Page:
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Local Facilities Coping With Boil-Water Advisory

- Hospital, Kane have contingency plans
- School responses vary

By Jason Togyer
The Tube City Almanac
October 14, 2019
Posted in: McKeesport and Region News, White Oak News

Local schools and public facilities in areas affected by a boil-water advisory reported Monday they were finding ways to cope.

But the advisory left some businesses in the area --- mainly restaurants --- unable to open.

The failure of an intake pump that pulls water from the Youghiogheny River forced the shutdown on Saturday night of Municipal Authority of Westmoreland County's McKeesport Water Treatment Plant.

The pump was rebuilt and put back into service on Sunday afternoon, but not before many customers in the city, Port Vue, Versailles and White Oak reported no water, or very low water pressure.

According to state health officials, loss of pressure can cause contaminated water to be sucked into a water system. On Saturday night, the water authority imposed a boil-water advisory for McKeesport and Versailles, which was extended early Sunday morning to Port Vue and White Oak.

The advisory means that before tap water is used for drinking, cooking, washing dishes, making ice or brushing teeth, it should be boiled for one minute and then allowed to cool; or else bottled water should be used.

McKeesport Area School District had classes in session at all buildings and bottled water and jugs were available for students, said Kristen James, district spokeswoman.

Nutrition Inc., the district's provider for breakfasts and lunches, was operational as well and had a contingency plan in place, she said. As for water fountains in the district's six buildings, "they were all covered" to remind students and staff not to use them, James said.

Students at Propel School McKeesport were off Monday for the Columbus Day holiday, said Sonya Toler, spokeswoman, and although staff members had to report for a professional development day, they were working at a different location, she said.

On Tuesday, Toler said, Propel is planning to provide bottled water for all students and staff in McKeesport. Meals are prepared off-site and brought to the Versailles Avenue location, so food service wasn't a problem, she said: "We don't have a kitchen at that school."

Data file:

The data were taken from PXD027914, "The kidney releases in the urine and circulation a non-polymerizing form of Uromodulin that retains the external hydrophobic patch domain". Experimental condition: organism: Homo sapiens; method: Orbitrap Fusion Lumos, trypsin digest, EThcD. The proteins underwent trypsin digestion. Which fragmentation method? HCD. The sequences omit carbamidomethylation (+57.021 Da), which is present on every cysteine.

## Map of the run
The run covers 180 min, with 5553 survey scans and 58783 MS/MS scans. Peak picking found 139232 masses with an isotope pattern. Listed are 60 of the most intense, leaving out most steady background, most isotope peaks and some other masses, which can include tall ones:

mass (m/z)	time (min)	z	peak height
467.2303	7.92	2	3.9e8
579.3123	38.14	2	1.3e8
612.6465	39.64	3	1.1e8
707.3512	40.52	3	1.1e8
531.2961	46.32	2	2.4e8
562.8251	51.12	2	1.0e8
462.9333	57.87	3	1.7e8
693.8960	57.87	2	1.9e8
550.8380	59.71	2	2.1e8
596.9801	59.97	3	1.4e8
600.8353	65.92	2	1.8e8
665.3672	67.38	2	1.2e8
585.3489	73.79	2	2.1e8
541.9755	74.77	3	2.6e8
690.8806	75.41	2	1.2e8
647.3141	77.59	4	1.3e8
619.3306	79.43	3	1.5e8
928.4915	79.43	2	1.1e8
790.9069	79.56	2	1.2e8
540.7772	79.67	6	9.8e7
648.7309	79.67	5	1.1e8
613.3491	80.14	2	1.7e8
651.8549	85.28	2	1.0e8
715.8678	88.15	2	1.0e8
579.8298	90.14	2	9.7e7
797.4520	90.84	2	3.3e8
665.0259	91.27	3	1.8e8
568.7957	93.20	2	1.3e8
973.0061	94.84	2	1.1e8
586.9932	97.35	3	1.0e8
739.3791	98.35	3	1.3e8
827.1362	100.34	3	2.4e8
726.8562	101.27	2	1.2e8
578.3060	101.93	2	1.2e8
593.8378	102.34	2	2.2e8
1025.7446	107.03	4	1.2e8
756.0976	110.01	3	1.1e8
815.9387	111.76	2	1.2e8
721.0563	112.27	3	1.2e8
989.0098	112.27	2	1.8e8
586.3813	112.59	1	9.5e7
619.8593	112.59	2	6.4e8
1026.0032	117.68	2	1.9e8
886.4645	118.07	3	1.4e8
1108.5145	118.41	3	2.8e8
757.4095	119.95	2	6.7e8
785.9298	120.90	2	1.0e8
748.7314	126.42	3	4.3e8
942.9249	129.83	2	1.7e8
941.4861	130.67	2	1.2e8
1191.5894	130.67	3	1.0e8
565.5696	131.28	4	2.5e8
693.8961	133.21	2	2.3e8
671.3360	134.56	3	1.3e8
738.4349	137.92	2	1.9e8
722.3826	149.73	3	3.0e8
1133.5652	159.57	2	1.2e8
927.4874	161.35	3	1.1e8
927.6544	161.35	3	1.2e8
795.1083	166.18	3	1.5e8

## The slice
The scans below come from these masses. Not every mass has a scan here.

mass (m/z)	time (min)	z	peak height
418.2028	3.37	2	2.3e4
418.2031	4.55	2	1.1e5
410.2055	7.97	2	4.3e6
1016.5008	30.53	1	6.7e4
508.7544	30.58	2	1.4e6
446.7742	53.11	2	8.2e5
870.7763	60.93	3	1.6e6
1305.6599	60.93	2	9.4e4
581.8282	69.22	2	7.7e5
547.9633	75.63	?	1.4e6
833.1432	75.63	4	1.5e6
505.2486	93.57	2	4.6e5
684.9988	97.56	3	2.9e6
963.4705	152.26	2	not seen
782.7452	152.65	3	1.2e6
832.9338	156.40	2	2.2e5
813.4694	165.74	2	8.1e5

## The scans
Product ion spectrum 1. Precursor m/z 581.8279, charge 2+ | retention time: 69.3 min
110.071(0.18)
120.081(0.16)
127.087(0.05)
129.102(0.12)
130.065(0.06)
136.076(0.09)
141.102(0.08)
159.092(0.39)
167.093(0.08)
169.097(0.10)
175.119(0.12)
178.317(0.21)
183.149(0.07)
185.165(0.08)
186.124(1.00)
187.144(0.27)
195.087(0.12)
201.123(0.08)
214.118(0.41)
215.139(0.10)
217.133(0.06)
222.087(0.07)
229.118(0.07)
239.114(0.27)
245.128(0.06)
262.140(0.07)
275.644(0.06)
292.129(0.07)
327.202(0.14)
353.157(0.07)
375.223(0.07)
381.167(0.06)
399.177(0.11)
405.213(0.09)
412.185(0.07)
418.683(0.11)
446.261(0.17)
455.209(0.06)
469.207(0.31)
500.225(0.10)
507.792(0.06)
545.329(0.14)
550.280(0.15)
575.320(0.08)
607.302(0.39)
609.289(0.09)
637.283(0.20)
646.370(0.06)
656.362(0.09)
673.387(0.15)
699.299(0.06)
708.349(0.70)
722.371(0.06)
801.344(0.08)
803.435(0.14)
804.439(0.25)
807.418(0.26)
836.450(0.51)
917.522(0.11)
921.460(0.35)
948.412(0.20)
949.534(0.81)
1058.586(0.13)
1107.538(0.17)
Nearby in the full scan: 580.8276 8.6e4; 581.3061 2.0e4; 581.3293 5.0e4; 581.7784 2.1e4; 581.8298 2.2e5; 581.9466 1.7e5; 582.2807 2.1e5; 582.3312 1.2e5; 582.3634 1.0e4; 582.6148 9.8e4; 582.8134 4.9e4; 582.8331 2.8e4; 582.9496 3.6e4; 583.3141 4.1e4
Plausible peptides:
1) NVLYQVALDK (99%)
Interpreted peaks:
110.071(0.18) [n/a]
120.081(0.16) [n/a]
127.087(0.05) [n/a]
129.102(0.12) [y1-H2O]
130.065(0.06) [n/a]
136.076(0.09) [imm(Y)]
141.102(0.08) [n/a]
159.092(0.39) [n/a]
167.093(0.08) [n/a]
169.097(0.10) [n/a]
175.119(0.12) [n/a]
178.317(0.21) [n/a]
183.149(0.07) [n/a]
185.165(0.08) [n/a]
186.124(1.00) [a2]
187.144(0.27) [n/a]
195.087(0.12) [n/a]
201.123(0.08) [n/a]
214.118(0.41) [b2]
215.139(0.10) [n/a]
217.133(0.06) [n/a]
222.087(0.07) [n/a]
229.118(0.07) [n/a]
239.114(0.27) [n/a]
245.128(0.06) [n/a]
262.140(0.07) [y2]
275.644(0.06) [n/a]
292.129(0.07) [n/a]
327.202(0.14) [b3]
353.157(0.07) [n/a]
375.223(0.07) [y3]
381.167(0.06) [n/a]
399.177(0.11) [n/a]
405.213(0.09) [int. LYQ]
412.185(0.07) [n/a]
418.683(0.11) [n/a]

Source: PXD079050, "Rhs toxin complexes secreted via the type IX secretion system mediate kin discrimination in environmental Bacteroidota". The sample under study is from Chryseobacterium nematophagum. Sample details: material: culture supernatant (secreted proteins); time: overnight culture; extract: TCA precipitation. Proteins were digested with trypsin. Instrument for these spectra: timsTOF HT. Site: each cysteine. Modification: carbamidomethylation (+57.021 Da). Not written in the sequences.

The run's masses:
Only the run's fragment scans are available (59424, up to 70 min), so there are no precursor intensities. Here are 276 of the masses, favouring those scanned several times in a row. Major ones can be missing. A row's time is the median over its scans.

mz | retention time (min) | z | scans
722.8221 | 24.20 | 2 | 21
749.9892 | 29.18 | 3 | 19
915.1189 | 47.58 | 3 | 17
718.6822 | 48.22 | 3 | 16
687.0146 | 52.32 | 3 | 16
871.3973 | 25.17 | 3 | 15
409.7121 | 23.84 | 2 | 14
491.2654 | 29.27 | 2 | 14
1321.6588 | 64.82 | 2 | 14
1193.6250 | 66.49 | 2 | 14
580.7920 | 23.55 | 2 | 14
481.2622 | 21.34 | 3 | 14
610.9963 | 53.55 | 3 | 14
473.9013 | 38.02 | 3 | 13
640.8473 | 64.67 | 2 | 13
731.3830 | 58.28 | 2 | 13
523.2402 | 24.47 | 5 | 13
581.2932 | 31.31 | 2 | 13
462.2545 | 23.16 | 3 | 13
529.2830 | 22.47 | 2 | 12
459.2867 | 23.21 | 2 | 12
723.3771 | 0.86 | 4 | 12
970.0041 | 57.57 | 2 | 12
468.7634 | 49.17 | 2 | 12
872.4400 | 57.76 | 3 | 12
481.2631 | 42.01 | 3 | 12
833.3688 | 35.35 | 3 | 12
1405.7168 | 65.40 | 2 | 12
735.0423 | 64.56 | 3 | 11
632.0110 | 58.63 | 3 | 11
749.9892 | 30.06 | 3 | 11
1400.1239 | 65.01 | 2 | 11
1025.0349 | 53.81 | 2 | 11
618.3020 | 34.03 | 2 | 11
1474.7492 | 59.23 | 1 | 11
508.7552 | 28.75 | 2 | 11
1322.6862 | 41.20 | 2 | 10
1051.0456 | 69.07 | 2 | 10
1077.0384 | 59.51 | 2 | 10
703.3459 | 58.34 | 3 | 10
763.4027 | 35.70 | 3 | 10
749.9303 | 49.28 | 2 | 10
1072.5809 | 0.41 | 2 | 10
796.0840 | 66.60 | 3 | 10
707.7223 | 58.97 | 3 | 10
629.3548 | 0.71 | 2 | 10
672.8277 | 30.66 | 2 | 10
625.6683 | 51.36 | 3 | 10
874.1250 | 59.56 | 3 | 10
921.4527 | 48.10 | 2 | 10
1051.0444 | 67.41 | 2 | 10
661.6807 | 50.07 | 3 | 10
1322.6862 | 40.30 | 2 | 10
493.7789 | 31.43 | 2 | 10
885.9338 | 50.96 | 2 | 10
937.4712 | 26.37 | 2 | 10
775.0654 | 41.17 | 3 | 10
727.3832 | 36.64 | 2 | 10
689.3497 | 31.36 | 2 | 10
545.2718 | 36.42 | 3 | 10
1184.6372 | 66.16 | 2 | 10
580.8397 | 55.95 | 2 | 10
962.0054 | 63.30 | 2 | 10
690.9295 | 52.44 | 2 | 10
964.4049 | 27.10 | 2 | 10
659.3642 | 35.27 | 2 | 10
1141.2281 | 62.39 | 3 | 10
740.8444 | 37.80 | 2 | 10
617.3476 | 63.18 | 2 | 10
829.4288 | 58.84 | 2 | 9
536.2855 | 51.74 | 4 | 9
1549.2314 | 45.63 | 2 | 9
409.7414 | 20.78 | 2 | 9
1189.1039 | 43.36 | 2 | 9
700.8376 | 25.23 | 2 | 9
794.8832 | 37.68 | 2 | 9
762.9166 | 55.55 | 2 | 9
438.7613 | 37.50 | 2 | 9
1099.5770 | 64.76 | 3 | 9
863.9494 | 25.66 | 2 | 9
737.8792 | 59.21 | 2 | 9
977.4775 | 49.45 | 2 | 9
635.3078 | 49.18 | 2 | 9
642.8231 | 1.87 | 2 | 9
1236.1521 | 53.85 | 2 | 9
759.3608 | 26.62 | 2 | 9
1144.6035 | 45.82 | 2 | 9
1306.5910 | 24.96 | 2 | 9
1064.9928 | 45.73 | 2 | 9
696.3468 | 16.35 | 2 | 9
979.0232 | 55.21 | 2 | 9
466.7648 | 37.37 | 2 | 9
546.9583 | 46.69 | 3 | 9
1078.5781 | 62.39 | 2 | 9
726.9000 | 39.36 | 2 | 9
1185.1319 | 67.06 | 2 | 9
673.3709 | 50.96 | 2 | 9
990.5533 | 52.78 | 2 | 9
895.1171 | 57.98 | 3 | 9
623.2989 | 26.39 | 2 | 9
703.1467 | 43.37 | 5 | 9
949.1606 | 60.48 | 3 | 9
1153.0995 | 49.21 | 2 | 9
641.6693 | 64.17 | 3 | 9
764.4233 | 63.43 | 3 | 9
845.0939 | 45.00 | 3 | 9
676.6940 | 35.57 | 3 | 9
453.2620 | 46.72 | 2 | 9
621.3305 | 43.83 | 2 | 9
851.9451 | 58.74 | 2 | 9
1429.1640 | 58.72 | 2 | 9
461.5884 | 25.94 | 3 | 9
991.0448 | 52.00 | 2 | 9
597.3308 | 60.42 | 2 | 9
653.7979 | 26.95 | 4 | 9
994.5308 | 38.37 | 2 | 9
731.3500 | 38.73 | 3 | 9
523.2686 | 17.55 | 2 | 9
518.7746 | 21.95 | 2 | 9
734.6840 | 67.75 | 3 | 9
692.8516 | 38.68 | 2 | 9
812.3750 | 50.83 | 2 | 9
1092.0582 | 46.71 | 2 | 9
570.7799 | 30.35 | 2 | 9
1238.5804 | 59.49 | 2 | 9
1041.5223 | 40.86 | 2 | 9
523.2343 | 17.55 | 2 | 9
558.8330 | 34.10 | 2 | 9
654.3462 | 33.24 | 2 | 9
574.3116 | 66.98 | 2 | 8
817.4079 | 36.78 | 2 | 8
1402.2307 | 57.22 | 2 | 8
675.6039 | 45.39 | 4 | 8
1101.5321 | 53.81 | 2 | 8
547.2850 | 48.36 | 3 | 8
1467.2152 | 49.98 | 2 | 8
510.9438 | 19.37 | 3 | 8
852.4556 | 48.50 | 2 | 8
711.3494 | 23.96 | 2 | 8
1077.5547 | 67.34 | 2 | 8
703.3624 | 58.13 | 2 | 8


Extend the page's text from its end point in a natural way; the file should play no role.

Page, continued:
Serra Catholic High School cancelled classes at its Haler Heights campus on Monday, though students were asked to work on lessons and assignments remotely using their Internet connections.

A spokeswoman said the school was planning to hold classes as usual on Tuesday, but students were asked to bring drinking water from home.

Afterschool activities remained in session Monday unless cancelled by a coach or moderator, she said.

A spokesperson for South Allegheny School District said all of the buildings, including the elementary school in Port Vue, are served by Pennsylvania American Water Co. and were not affected by the boil-water advisory. Classes were in session as usual on Monday at South Allegheny.

Operations continued as usual at UPMC McKeesport hospital, said Rick Pietzak, senior manager of public relations.

"UPMC McKeesport is following the Municipal Authority of Westmoreland County boil water advisory," he said. "As part of our contingency plan for this type of situation, water supplies, including bottled water, are being distributed to patients and staff. UPMC McKeesport remains operational and there is no impact on patient care."

Pietzak said no one was available for an interview and he did not respond to emailed follow-up questions.

At Kane Community Living Center, the county's 360-bed skilled nursing and senior living facility on Ninth Avenue, Dennis Biondo, executive director of the four Kane centers said "a situation such as the water advisory in McKeesport is covered by our emergency preparedness plan."

"We always have bottled water on-site at each of our centers sufficient for our needs for several days and we have the ability to obtain additional water as needed," he said.  "Operations are minimally affected with no issues that would affect or compromise resident care."

Water tankers were put in place at three locations in the city --- the hospital, Walnut Street at 12th Avenue, and lower 10th Ward --- as well as in Versailles, Port Vue and White Oak, although some residents reported finding them empty, or out for refills, at certain times of day on Sunday and Monday.

In addition, cases of bottled water were distributed by the water authority at the city's No. 2 fire station in Renziehausen Park, and at the White Oak municipal building, but supplies were limited to one case per car, and quickly ran out, firefighters said.

Although some restaurants opened for business as usual, others were closed or had limited items.

Da Vinci's Pizzeria on Washington Boulevard in Port Vue, for instance, reported being low on a sufficient quantity of pizza dough. The difficulty, an employee said on Facebook, was getting boiled water to cool fast enough to make the dough.

Rita's Italian Ice on Long Run Road in White Oak was closed Monday due to the advisory. Puzzlers' Restaurant & Lounge in Christy Park was closed Sunday, but reopened Monday.

The water authority said the advisory may be lifted Tuesday afternoon if two consecutive tests of the water, taken 24 hours apart, show no signs of contamination.

Jason Togyer is the editor of The Tube City Almanac and volunteer executive director of Tube City Community Media Inc. He may be reached at jtogyer@gmail.com.

Originally published October 14, 2019.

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